Tuesday, April 5, 2016

Bentley and Mason are expected to face federal public-corruption charges, and efforts to attack citizen journalists went farther than first thought

Robert Bentley and Rebekah Mason
(From nytimes.com)
Governor Robert Bentley and former advisor Rebekah Caldwell Mason are expected to face federal public-corruption charges, a prominent Alabama lawyer says. Also, Bentley's efforts to obtain incriminating evidence against citizen journalists (including me) went beyond ordering the unlawful use of federal and state criminal databases.

Meanwhile, State Rep. Ed Henry (R-Hartselle) today outlined articles of impeachment against Bentley. Henry said he hopes to have a vote on his resolution next week.

As fort he federal investigation, other members of the Bentley administration and campaign team could face charges, attorney Donald Watkins reports on his Facebook page, but the probe is expected to focus on the governor and his advisor/mistress. The investigation is under the direction of the U.S. Justice Department's Public Integrity Section, based in Washington, D.C., Watkins reports:

Our Facebook news team has confirmed this afternoon that federal prosecutors in Washington are expected to bring public corruption charges against Governor Robert Bentley and his mistress/political consultant, Rebekah Mason. Other gubernatorial and campaign staffers may be charged as well.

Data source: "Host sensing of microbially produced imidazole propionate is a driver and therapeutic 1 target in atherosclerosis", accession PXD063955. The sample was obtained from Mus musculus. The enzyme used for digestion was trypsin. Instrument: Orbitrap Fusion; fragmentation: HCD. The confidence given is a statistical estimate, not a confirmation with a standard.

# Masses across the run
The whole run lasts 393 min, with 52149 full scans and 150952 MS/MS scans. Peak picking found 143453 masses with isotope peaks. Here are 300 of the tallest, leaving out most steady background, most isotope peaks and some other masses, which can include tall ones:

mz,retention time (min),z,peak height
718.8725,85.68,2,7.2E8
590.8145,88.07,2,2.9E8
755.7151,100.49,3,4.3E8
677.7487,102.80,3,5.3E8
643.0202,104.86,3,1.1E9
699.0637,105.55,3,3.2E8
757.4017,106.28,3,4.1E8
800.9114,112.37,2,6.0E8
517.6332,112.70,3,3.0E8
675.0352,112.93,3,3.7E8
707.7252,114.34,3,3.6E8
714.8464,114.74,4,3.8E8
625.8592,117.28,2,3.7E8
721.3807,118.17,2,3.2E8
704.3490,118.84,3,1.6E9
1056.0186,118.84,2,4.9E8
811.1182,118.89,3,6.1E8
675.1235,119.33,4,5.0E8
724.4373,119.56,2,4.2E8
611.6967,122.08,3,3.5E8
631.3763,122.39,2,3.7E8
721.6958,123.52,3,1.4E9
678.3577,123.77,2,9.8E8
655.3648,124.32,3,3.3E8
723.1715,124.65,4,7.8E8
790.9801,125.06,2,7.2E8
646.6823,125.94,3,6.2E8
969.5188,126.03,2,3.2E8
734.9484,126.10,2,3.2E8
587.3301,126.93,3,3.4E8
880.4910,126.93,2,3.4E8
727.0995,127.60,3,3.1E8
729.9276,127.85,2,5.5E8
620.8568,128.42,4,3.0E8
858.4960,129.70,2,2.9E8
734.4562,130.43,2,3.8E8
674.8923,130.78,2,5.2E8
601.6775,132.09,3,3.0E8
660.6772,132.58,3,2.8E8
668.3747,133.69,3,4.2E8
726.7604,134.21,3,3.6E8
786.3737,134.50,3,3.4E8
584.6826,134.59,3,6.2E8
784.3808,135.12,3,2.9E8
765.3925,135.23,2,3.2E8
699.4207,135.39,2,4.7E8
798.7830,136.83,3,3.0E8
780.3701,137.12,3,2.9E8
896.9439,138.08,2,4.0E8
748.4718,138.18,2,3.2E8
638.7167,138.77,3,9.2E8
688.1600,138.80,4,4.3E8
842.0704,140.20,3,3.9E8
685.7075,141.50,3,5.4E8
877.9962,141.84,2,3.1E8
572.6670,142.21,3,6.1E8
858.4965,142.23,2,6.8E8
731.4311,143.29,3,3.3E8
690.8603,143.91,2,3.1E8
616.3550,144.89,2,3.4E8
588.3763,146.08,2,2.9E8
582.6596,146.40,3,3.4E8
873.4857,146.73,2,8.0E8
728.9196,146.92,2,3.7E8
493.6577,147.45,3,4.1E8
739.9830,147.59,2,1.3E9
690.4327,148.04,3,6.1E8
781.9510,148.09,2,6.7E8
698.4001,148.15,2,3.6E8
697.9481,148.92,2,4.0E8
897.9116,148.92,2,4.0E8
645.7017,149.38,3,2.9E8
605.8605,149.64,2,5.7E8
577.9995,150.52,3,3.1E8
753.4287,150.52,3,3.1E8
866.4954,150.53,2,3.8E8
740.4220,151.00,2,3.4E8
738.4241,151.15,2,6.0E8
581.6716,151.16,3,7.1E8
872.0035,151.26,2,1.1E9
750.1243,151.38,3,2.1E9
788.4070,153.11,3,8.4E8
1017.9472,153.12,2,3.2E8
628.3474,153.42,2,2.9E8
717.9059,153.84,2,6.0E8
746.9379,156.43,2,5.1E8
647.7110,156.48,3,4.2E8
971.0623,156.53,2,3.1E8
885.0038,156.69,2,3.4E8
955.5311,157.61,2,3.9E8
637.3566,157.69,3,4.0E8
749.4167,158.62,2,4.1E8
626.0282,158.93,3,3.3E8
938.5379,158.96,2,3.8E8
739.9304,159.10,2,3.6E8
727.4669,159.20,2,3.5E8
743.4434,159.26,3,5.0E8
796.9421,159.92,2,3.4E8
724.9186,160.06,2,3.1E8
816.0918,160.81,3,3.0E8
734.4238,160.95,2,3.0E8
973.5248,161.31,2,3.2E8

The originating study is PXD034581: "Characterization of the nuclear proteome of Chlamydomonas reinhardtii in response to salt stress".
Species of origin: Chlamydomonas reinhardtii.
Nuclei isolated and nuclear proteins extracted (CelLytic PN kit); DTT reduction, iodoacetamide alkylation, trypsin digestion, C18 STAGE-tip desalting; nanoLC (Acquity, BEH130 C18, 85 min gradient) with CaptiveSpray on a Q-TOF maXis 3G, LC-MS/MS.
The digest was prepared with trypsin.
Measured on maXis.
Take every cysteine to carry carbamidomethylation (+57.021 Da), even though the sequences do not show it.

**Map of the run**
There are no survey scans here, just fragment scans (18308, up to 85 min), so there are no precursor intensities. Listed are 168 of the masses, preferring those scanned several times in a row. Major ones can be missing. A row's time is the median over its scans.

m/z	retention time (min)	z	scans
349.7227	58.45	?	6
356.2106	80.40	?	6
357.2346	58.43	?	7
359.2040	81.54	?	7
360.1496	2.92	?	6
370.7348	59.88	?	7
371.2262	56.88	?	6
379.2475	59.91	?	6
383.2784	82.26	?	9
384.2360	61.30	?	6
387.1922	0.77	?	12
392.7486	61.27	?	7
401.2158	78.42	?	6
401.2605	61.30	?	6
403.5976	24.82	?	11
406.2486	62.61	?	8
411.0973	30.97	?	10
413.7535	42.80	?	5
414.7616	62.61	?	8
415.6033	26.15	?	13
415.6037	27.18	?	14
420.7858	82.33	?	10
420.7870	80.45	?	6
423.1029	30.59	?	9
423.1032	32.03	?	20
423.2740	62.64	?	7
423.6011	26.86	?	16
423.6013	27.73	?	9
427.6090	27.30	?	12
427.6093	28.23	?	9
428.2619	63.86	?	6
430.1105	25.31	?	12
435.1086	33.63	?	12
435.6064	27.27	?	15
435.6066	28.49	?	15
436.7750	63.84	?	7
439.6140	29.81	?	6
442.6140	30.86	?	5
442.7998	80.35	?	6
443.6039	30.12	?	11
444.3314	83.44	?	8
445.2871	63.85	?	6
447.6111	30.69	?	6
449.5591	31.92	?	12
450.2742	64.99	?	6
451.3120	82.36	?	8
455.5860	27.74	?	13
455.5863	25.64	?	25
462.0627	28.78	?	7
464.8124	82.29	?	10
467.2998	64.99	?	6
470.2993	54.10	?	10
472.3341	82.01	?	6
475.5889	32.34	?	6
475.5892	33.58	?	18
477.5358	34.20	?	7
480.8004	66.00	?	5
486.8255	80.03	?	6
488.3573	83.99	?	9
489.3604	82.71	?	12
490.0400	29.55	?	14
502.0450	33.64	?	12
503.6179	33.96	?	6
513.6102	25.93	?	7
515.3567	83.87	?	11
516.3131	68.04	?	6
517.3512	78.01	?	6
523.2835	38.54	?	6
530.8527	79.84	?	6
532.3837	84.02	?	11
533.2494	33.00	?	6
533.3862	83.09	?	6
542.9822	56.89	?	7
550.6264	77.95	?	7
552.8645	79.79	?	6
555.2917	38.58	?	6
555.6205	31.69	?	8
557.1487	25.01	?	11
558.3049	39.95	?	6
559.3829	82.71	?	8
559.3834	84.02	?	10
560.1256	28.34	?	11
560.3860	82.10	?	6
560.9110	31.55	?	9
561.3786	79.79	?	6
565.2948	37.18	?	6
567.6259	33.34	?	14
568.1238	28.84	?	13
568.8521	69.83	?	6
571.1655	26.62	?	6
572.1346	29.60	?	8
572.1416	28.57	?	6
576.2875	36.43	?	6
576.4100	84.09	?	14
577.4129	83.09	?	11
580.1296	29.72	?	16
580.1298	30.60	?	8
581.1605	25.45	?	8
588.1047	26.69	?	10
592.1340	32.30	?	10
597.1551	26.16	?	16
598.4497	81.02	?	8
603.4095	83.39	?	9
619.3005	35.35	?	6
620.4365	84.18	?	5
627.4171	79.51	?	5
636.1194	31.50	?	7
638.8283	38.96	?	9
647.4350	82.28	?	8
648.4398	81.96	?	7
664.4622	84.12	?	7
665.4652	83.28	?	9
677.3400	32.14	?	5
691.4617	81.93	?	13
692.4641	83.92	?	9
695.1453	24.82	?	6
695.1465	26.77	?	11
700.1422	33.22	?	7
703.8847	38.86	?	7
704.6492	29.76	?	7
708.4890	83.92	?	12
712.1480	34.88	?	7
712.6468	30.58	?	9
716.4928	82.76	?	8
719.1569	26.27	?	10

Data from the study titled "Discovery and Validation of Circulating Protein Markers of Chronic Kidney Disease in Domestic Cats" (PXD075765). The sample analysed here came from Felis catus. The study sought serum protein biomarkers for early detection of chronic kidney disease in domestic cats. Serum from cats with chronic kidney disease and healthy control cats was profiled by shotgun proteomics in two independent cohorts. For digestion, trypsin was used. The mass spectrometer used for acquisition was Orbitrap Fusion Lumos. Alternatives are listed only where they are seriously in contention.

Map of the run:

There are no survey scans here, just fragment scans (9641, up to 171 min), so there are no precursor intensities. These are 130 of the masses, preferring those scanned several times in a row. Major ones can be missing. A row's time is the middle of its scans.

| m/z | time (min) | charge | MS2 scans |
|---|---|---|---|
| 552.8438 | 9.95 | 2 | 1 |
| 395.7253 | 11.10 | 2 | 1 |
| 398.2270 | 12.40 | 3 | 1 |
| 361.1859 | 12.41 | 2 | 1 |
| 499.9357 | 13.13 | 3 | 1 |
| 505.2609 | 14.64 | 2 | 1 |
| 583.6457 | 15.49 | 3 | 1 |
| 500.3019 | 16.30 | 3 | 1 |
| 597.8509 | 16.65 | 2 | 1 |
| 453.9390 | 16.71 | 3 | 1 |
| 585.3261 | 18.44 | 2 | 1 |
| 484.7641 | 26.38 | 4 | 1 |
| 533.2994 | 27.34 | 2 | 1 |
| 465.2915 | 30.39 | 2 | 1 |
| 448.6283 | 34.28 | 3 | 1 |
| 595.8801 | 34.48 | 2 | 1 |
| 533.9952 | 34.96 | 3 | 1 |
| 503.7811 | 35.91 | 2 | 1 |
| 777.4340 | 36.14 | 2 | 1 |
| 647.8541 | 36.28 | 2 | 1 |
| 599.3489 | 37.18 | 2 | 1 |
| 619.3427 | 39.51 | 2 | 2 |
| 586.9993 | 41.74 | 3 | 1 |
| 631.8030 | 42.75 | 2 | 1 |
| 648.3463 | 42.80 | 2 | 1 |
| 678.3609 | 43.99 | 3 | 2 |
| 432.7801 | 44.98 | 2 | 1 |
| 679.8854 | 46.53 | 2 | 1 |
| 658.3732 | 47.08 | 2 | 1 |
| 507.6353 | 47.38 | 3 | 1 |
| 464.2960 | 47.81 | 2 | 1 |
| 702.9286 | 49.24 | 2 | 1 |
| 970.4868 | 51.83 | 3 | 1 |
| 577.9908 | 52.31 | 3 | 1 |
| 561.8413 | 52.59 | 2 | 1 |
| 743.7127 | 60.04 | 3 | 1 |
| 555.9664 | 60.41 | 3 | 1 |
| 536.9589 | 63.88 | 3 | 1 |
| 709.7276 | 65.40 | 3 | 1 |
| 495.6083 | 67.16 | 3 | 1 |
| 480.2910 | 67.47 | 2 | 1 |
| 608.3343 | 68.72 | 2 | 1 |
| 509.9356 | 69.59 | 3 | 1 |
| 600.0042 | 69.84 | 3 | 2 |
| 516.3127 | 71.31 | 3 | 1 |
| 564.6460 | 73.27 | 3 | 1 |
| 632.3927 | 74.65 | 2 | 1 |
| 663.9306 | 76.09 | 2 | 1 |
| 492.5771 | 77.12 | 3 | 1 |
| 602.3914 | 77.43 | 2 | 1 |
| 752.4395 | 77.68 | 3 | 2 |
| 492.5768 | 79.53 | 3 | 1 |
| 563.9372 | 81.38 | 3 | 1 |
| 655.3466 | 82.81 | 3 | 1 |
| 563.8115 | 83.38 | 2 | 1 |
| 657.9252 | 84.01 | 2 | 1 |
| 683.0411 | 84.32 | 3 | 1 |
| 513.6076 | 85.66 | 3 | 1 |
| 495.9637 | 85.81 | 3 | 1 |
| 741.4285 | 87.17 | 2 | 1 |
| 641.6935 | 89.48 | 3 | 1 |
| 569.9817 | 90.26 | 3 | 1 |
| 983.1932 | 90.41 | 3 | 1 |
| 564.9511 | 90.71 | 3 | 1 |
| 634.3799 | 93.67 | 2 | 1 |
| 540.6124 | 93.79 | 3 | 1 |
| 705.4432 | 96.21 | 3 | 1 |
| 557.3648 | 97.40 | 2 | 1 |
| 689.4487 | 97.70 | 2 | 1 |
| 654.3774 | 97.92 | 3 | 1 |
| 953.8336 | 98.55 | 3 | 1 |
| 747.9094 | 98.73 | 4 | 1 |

The focus of the federal probe is on Bentley and Mason, and it is intense. Mason’s involvement in the corruption scheme was more extensive than what has been publicly reported.

As for Bentley's efforts to sic law enforcement on Watkins and me in retaliation for our accurate reporting about his affair with Mason, that also was more extensive than has been publicly reported. Writes Watkins:

In violation of federal laws, the governor also ordered state law enforcement officials to use the federal National Crime Information Center (NCIC) and the Law Enforcement Tactical System (LETS), as well as data banks of other state and federal regulatory agencies, to find any incriminating evidence that might be used against Legal Schnauzer blogger Roger Alan Shuler and me. Accessing the national criminal databases for the purpose of retaliating against the governor’s critics and political adversaries is a federal offense.

Earlier reports indicated former Alabama Law Enforcement Agency (ALEA) chief Spencer Collier refused to carry out Bentley's order to seek dirt via the NCIC and LETS. But Watkins reports that Bentley went beyond seeking criminal data, and that raises this question: Did Bentley find someone to carry out his unlawful mission against Watkins and me, and if so, who was it?

Prosecutors apparently do not expect the Bentley/Mason case to be particularly challenging. Writes Watkins:

Prosecutors have determined that they do not need the assistance or cooperation of Rebekah Mason in bringing the expected criminal charges. They have determined that the Bentley-Mason public corruption was widespread, ingrained, and fairly open. Staffers who tried to reign in this corruption were chastised by the governor and, in some cases, fired and later smeared.